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Afternoon of Torg: Eternity Stuff July 19, 2017

Posted by jkahane in character creation, personal, roleplaying games, rpg hut, torg eternity rpg, writing & editing.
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Spent a relatively quiet day yesterday (Tuesday), just trying to stay out of the heat and not stressing out my body and all.

The afternoon was pretty quiet, for the most part.


I did a little bit of work on an idea I have for an adventure for the Torg: Eternity RPG, as it’s something that came to me over the last few days and all. Just the basics are written down for now, and I’ll let the adventure idea percolate a little, and see what comes of it. Definitely going to take place in the Living Land, and possibly one other Realm on Earth as well.

After a couple of hours work on the adventure idea, I decided that I wanted to test run the creation system for another couple of Storm Knights, and did some more of that. By the time I was finished, I had the following Storm Knight characters done up.

Noble Barbarian (Aysle)
Crusading Preacher (Orrorsh)
Victorian Sniper (Orrorsh)
Edeinos Healer (Living Land)

I had a lot of fun creating these, and to be honest, surprised myself with how quickly I was able to create the Storm Knight characters and see what the system offers. I’m really looking forward to running Torg: Eternity, and hope I get a chance to play the game as well.

Sample Character Creation for Torg: Eternity July 17, 2017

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Spent an interesting afternoon yesterday (Sunday) doing a bit of testing of the character creation system for the new Torg: Eternity RPG.


SteveR dropped in at my place around 1:00 pm yesterday, and we sat down and created some sample, test characters for the Torg: Eternity RPG (that will hopefully be out in October of this year). The process was a bit more involved, since the game is only out in the (Beta) PDF version that is available to backers of the Kickstarter, so we were working off the computer, rather than a physical copy of the game book (as I wasn’t about to have the book printed out for this purpose).

The rules for character creation in the Torg: Eternity RPG are relatively simple, but some of the decisions and choices that need to be made are not, thus taking a bit of time. Once a Race and Cosm are chosen, the player has a number of points to assign to Attributes and Skills, and then take a couple of Perks for the character before rounding things out with some equipment and gear. Given that SteveR and I were working off the PDF on my laptop computer, things took a bit of time to get done. The first characters were done in just over 1-1/2 hours, but once one has a grasp of the basics of the process, the second characters were created in just over 1/2 an hour. (And that’s without just being able to flip through a physical rulebook.)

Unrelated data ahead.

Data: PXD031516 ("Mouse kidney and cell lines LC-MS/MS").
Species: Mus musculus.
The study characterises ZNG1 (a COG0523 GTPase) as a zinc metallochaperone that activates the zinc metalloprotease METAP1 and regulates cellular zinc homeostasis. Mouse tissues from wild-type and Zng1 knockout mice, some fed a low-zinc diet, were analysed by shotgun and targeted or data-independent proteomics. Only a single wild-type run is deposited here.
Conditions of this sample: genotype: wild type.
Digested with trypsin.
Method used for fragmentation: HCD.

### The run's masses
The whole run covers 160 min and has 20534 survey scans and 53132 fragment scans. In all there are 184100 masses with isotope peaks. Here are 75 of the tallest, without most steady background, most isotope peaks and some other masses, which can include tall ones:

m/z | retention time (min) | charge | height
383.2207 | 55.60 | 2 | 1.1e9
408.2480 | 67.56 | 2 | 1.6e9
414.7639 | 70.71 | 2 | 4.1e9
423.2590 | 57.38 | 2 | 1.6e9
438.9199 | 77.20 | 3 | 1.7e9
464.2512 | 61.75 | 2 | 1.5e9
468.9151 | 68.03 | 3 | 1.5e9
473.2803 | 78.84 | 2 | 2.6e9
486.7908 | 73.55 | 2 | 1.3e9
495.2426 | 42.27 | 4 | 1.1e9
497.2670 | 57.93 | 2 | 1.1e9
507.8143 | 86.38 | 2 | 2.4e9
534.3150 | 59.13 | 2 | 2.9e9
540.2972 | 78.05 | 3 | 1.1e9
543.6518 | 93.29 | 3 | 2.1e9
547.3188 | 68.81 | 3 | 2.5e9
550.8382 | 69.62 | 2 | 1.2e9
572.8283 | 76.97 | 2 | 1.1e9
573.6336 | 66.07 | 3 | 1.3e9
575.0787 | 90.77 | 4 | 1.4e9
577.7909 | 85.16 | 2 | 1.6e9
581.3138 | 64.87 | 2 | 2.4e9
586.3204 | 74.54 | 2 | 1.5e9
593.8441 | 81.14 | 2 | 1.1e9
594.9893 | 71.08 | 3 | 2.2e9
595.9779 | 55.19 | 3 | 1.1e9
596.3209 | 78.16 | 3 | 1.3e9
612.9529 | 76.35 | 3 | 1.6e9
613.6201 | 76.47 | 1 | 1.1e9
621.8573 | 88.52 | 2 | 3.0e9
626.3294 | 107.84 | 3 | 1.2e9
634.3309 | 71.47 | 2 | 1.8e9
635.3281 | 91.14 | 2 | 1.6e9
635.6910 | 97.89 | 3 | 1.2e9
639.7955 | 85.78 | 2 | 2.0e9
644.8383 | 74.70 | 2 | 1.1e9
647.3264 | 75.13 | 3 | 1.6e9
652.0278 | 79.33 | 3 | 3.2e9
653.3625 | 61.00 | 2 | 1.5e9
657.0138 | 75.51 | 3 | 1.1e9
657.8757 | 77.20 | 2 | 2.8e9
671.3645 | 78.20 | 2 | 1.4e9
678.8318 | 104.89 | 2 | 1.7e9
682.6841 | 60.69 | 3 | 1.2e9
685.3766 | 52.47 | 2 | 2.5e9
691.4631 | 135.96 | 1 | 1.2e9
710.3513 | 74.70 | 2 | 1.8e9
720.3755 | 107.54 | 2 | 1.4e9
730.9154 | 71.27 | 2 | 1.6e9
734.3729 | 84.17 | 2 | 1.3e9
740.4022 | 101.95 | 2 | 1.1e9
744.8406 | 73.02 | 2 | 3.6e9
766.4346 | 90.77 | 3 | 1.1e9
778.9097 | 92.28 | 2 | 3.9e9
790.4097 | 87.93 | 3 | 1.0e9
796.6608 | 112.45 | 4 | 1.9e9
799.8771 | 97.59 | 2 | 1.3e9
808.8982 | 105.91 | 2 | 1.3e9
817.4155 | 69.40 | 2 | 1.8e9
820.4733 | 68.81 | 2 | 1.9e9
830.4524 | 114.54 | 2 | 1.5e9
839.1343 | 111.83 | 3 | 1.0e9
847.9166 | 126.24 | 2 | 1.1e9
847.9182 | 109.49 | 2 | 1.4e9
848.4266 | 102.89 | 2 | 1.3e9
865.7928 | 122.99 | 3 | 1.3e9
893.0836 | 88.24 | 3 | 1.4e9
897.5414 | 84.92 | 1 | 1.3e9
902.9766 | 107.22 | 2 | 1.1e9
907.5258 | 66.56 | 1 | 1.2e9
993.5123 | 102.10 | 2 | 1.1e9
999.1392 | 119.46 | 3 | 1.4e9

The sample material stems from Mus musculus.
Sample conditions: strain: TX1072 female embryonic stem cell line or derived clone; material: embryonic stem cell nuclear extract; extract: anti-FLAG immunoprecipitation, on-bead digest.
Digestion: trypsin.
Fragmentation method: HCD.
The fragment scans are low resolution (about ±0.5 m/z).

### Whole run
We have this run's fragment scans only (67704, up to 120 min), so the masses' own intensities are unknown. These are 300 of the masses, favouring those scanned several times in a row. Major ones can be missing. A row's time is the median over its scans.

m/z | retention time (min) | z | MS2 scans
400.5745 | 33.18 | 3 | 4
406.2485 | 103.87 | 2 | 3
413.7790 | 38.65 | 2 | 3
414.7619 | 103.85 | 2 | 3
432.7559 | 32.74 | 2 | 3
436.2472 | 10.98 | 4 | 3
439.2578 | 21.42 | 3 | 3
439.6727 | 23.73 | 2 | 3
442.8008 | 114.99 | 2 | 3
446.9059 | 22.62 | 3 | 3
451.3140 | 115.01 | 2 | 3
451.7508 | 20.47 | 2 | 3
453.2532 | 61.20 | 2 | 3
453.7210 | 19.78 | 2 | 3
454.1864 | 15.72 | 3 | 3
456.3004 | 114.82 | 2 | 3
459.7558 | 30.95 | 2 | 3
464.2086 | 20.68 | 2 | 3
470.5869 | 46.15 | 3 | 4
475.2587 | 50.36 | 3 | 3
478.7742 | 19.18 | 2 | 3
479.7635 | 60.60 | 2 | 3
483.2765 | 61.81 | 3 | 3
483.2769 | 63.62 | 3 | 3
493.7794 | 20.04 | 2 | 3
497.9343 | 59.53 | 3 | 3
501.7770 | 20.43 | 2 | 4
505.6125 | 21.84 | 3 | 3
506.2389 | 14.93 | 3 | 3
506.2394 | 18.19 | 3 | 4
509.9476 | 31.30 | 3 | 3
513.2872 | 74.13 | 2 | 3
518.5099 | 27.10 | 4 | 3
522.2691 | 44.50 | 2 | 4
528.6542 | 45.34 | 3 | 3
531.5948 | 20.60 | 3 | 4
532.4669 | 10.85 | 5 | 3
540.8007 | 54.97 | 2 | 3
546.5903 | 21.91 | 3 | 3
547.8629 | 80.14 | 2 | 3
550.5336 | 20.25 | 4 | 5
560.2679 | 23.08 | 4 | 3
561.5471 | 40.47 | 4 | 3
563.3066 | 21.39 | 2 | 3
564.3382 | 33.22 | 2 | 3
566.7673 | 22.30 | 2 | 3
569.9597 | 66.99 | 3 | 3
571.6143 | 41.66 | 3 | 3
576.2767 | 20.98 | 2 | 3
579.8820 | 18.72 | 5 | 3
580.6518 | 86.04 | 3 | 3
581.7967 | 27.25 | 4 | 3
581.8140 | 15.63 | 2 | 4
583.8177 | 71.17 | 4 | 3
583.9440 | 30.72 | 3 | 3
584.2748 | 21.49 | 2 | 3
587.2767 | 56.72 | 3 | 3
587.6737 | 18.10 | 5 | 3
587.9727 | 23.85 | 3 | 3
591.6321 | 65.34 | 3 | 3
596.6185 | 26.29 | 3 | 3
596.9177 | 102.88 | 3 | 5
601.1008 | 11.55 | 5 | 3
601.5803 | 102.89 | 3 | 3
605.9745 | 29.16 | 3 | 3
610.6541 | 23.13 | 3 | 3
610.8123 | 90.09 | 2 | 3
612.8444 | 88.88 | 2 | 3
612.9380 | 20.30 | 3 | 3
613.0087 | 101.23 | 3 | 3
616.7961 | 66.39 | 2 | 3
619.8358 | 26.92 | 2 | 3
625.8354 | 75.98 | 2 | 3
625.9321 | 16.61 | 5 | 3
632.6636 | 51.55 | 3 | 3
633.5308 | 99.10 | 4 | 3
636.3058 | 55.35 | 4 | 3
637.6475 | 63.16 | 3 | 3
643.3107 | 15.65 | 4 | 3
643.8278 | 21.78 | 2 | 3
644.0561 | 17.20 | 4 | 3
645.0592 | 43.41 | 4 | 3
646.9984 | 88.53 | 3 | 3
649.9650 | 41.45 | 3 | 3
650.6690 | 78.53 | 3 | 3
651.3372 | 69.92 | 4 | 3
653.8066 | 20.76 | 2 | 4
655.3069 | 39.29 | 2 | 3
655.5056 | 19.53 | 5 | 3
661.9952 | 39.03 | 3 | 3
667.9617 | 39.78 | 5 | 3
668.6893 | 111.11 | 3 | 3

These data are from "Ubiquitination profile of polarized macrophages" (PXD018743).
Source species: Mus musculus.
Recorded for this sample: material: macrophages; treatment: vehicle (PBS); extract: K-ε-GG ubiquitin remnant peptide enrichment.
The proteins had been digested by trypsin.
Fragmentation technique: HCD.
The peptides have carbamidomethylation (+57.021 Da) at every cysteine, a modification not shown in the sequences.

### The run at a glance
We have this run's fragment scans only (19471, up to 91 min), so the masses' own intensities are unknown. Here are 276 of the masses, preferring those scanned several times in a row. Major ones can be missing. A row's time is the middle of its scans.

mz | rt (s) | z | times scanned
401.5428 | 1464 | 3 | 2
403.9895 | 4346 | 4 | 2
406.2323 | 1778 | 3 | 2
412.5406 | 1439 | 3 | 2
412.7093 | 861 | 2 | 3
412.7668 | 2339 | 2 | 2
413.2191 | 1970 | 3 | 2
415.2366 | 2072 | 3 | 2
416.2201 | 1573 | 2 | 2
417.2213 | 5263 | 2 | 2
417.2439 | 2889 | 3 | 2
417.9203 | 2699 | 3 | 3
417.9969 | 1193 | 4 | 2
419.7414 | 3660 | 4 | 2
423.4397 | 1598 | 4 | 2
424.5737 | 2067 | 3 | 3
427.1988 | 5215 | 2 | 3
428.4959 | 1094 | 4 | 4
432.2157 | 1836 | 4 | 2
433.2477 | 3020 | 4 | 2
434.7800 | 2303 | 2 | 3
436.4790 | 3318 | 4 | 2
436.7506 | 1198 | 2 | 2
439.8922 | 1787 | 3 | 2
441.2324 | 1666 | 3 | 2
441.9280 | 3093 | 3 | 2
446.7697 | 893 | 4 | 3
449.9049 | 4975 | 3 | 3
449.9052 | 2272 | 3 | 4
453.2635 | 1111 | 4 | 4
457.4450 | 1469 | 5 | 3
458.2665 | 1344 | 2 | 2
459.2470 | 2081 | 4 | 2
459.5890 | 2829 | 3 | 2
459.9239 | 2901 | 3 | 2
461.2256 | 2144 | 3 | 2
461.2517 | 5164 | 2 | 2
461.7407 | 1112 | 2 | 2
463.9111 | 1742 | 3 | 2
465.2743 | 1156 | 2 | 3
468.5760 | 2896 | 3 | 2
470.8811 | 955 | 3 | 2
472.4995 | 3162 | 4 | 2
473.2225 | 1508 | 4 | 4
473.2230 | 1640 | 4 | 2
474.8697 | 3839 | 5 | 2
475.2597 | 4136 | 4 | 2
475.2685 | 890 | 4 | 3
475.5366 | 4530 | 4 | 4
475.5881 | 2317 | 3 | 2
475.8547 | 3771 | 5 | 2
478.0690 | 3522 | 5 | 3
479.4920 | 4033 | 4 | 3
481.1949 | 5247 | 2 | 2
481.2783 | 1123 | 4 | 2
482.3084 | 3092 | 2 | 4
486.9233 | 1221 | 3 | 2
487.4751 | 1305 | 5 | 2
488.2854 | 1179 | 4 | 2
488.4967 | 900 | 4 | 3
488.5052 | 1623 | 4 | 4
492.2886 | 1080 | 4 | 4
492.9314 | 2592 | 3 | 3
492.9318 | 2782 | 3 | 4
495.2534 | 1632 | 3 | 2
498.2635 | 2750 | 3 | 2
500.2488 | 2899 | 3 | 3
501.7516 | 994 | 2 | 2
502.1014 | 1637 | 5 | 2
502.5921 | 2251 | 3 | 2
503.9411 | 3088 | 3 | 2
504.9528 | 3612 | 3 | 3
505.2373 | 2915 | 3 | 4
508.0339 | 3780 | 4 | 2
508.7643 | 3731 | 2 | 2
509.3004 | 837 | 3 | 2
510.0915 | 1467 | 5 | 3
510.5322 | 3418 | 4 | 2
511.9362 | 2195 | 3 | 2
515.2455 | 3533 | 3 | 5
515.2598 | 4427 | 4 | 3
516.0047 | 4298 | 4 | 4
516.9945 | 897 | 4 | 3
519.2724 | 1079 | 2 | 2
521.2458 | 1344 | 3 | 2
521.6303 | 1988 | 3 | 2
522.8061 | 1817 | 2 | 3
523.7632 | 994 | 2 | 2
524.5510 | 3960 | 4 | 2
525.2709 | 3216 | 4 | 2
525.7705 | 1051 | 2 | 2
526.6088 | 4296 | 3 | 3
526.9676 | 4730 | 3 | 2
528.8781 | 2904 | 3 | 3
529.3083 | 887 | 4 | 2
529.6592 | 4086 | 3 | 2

Anyway, SteveR and I created two player characters (called Storm Knights) each, though we didn’t get into the details of personality and background for the Storm Knights. SteveR’s two characters were:

Actuary from Cleveland (Core Earth)
Wood Elf from Archer (Aysle)

I, in turn, created two characters as well.

Archaeologist from New York (Core Earth)
Missionary from New France (Cyberpapacy)

The four Storm Knights came out quite nicely, I thought, and I did add a bit of detail for the background and character of both Storm Knights. Since there will likely be some changes to character creation before the final version of the book comes out, I’m not putting any game stats up here for folks to look at. I will say that I really like the simplicity of the game mechanics for Torg: Eternity, and rather like some of the new additions and revisions made in this version of the game.

The Storm may have a Name, but it now has Storm Knight defenders as well! 🙂

Sunday Gaming Is Off for the Day, But… July 16, 2017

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With Tammy still away on vacation, the Sunday gaming group won’t be playing today.

That said, now that I’ve got the Torg: Eternity RPG Beta version of the book (in PDF only), I asked SteveR if he’d be interested in creating some sample characters for the game this afternoon. He said “Yes”, so I’m looking forward to that for the afternoon.